One interesting aspect about Internet Addiction is the existence of addictions to Cybersex. There are multiple types of sexual addictions and sexual offenders, but this phenomena related to Cybersex is the newest. Erotic IRC channels, Usenet Newsgroups, MUD's, MOO's and web pages fill the Internet. Many people are becoming addicted to such things, and it is starting to gain attention in the fields of Psychology and Mental Health. Psychologists John E. Bingham and Chris Piotrowski reported in a 1996 paper that the environment of "pseudovirtual reality" or "interactive externalized fantasy" allows people to operationalize their deepest sexual fantasies, and gain from the instant feedback. Both agree that a great deal of work needs to be done in the area. (Bingham and Piotrowski, 1996) This seems to become an increasing problem, as the amount of stories in the news about pedophile Cybersex, and other types of similar crimes increases, so further work is definitely a necessity.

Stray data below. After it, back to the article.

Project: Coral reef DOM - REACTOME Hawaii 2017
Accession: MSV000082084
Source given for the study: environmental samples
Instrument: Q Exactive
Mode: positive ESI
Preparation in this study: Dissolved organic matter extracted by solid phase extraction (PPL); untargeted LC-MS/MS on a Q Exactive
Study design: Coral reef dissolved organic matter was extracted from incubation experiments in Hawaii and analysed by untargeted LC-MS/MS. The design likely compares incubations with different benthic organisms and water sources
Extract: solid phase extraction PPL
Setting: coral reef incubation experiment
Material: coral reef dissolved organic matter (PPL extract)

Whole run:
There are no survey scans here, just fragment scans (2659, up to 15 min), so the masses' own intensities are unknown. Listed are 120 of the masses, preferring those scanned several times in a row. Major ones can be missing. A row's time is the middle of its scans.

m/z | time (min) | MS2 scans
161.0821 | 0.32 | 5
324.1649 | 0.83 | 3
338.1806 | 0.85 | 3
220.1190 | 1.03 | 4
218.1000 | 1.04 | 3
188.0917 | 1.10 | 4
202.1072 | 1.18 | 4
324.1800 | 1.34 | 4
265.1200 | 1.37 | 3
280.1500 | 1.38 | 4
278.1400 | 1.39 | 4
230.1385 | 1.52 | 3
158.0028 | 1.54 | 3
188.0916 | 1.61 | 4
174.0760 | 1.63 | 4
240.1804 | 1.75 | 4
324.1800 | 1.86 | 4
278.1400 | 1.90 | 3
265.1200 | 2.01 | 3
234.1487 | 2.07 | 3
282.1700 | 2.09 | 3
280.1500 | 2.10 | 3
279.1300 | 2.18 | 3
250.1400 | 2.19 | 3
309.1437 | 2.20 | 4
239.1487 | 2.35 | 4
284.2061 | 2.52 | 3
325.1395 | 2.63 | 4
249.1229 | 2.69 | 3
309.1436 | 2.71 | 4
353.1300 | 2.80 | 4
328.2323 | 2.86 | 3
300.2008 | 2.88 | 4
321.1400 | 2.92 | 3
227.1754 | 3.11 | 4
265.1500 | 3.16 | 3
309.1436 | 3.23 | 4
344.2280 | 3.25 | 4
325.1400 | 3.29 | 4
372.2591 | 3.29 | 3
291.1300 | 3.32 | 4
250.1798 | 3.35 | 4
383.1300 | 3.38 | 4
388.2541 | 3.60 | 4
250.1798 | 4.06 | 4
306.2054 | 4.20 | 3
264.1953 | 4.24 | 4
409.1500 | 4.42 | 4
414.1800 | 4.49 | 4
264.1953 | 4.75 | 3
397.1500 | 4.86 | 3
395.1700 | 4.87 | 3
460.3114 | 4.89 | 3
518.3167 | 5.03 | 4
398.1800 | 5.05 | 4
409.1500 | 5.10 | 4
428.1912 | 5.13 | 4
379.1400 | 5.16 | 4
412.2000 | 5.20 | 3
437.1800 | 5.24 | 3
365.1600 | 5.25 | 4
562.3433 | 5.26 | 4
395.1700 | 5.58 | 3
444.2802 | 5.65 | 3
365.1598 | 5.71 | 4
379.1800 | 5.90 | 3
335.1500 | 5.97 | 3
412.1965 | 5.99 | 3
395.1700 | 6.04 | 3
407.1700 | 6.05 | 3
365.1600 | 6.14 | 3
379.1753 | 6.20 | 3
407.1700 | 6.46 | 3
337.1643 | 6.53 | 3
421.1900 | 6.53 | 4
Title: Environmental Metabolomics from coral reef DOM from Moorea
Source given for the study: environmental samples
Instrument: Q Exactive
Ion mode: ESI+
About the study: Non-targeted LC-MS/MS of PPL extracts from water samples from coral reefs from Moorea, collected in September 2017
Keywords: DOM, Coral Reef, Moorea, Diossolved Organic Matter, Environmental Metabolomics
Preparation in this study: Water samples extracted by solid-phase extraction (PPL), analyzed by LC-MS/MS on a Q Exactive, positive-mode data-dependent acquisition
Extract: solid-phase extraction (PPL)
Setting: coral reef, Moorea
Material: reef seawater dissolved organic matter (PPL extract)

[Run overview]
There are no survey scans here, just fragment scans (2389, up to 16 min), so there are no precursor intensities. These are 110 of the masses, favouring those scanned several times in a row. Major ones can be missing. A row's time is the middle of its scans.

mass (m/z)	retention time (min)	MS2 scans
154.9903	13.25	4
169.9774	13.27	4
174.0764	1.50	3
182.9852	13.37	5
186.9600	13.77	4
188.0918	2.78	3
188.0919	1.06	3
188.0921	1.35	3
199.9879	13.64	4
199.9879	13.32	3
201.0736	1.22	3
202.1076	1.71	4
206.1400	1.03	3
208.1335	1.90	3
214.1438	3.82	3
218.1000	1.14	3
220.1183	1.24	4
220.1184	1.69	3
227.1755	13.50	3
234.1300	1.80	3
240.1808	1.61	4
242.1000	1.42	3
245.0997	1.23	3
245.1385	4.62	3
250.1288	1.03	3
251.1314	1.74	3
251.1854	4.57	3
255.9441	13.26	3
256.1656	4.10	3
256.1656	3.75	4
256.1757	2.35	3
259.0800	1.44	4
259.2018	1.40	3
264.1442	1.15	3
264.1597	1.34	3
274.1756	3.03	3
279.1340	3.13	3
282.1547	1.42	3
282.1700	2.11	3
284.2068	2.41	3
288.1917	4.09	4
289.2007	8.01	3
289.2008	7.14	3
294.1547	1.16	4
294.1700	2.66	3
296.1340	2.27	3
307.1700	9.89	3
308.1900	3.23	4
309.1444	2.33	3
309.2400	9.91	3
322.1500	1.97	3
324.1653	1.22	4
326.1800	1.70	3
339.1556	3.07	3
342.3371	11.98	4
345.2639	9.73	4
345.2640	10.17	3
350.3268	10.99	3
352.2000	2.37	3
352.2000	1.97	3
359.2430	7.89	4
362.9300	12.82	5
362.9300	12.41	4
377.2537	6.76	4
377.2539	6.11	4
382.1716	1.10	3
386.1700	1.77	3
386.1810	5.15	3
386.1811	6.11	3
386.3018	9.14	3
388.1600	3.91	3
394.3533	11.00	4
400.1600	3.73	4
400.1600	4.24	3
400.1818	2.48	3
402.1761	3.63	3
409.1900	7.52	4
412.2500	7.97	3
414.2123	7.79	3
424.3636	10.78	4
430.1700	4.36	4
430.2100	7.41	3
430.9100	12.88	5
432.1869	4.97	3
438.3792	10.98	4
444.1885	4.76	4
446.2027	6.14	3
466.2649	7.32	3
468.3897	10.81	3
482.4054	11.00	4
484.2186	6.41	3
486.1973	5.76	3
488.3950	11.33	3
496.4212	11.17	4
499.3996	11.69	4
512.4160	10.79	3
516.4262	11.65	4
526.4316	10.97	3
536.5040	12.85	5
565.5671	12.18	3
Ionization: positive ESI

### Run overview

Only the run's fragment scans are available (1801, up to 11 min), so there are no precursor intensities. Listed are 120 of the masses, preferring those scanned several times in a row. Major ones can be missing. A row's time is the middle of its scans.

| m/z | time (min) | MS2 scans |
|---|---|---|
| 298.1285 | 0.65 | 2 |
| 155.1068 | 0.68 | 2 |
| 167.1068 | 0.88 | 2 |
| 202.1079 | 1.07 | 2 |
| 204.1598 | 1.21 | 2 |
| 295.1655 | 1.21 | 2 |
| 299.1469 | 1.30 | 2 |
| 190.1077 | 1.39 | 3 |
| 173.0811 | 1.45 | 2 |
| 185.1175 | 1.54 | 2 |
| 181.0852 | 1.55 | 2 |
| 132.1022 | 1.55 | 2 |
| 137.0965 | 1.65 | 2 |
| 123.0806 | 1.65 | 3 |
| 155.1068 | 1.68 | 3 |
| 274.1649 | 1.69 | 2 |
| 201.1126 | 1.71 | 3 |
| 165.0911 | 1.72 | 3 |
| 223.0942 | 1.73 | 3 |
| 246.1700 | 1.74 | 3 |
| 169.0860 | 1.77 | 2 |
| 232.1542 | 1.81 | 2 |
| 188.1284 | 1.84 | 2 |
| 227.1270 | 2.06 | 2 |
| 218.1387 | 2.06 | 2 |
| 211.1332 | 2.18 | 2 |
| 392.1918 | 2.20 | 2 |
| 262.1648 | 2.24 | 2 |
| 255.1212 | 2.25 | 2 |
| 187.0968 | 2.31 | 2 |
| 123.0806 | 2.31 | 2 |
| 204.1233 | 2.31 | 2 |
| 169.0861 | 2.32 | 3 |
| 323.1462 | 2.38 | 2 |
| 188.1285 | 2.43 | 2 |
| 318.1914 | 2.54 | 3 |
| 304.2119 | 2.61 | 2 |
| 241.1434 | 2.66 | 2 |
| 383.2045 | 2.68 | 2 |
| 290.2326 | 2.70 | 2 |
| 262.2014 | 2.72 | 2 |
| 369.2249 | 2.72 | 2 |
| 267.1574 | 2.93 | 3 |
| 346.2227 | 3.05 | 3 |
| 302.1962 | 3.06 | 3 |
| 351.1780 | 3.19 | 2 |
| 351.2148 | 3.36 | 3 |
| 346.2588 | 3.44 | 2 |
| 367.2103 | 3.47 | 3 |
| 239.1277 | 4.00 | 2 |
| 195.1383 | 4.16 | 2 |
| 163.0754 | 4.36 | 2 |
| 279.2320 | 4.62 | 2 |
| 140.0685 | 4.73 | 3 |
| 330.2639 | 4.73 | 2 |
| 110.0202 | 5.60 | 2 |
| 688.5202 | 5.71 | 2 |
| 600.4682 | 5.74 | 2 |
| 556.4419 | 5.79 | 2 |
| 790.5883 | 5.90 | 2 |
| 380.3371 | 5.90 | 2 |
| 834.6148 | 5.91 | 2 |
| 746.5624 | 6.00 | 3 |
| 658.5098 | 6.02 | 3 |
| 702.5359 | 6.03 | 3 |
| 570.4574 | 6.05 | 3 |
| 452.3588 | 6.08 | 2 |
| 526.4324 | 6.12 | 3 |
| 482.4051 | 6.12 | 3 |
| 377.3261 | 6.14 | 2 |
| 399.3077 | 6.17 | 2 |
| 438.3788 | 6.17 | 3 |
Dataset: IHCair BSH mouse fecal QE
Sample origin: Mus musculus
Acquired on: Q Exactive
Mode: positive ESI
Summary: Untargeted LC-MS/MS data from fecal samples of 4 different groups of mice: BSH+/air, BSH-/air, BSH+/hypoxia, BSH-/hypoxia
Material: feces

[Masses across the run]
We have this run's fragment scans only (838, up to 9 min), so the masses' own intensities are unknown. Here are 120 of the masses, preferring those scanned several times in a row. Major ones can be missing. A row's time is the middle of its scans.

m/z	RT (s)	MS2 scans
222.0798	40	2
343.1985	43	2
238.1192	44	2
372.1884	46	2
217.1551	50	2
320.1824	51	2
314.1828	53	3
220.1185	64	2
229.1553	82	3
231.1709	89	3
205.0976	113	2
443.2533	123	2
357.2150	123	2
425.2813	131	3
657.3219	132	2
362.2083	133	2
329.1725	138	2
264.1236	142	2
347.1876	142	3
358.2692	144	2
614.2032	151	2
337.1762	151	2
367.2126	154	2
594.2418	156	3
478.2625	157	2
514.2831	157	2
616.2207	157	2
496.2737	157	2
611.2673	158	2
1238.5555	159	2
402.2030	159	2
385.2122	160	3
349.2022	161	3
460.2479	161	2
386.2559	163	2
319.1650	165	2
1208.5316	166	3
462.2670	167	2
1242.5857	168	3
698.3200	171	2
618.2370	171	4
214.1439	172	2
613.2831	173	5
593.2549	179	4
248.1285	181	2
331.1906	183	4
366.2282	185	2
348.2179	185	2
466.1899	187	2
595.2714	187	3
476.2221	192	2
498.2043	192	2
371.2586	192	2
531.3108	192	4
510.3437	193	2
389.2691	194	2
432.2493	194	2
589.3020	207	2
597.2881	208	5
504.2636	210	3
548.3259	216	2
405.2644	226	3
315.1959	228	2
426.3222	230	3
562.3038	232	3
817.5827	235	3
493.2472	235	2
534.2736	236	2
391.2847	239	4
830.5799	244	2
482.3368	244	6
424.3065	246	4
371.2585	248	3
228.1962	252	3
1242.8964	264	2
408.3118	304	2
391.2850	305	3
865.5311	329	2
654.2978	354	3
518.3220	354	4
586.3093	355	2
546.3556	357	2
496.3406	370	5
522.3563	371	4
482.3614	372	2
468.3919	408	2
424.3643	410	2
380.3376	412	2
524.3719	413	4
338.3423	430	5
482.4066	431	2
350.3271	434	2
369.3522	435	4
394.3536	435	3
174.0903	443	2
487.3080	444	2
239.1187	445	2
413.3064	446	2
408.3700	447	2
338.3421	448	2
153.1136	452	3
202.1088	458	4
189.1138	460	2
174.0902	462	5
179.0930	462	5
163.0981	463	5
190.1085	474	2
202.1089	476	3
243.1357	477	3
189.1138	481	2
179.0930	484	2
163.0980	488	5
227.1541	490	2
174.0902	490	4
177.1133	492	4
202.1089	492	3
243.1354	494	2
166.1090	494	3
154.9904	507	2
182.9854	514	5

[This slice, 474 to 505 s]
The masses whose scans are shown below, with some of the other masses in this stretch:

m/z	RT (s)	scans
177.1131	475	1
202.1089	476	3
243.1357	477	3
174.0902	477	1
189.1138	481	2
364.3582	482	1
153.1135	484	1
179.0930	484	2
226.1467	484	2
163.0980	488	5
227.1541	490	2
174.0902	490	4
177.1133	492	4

Who is becoming addicted? As stated, studies have shown that the majority of those addicted are teenagers, usually male. College students also make up a large part of the group. These students become attracted to the Internet as a way to fill their time, but ironically, it soon controls how they spend their time. College students are especially vulnerable because of the fact that increasingly, colleges are granting their students free accounts. Jonathan Kandell, Ph.D. of the University of Maryland-College Park states "These people stay on their computers from midnight 'til the sun comes up. It becomes a downward spiral they get sucked into." Some students eventually seek help, but many times, not initially for addiction. Students recognize that the Internet is an escape from other problems that need to be addressed. Some of these problems are shyness, low self-esteem, and poor interpersonal communication skills. Universities across the country are trying to implement programs to help those who may be "addicted," but attendance is poor. Some feel that this may be due in large part to denial of the problem in the first place. (Murray, 1996) Awareness about the dangers of IDA needs to be raised, so that the problem is better addressed.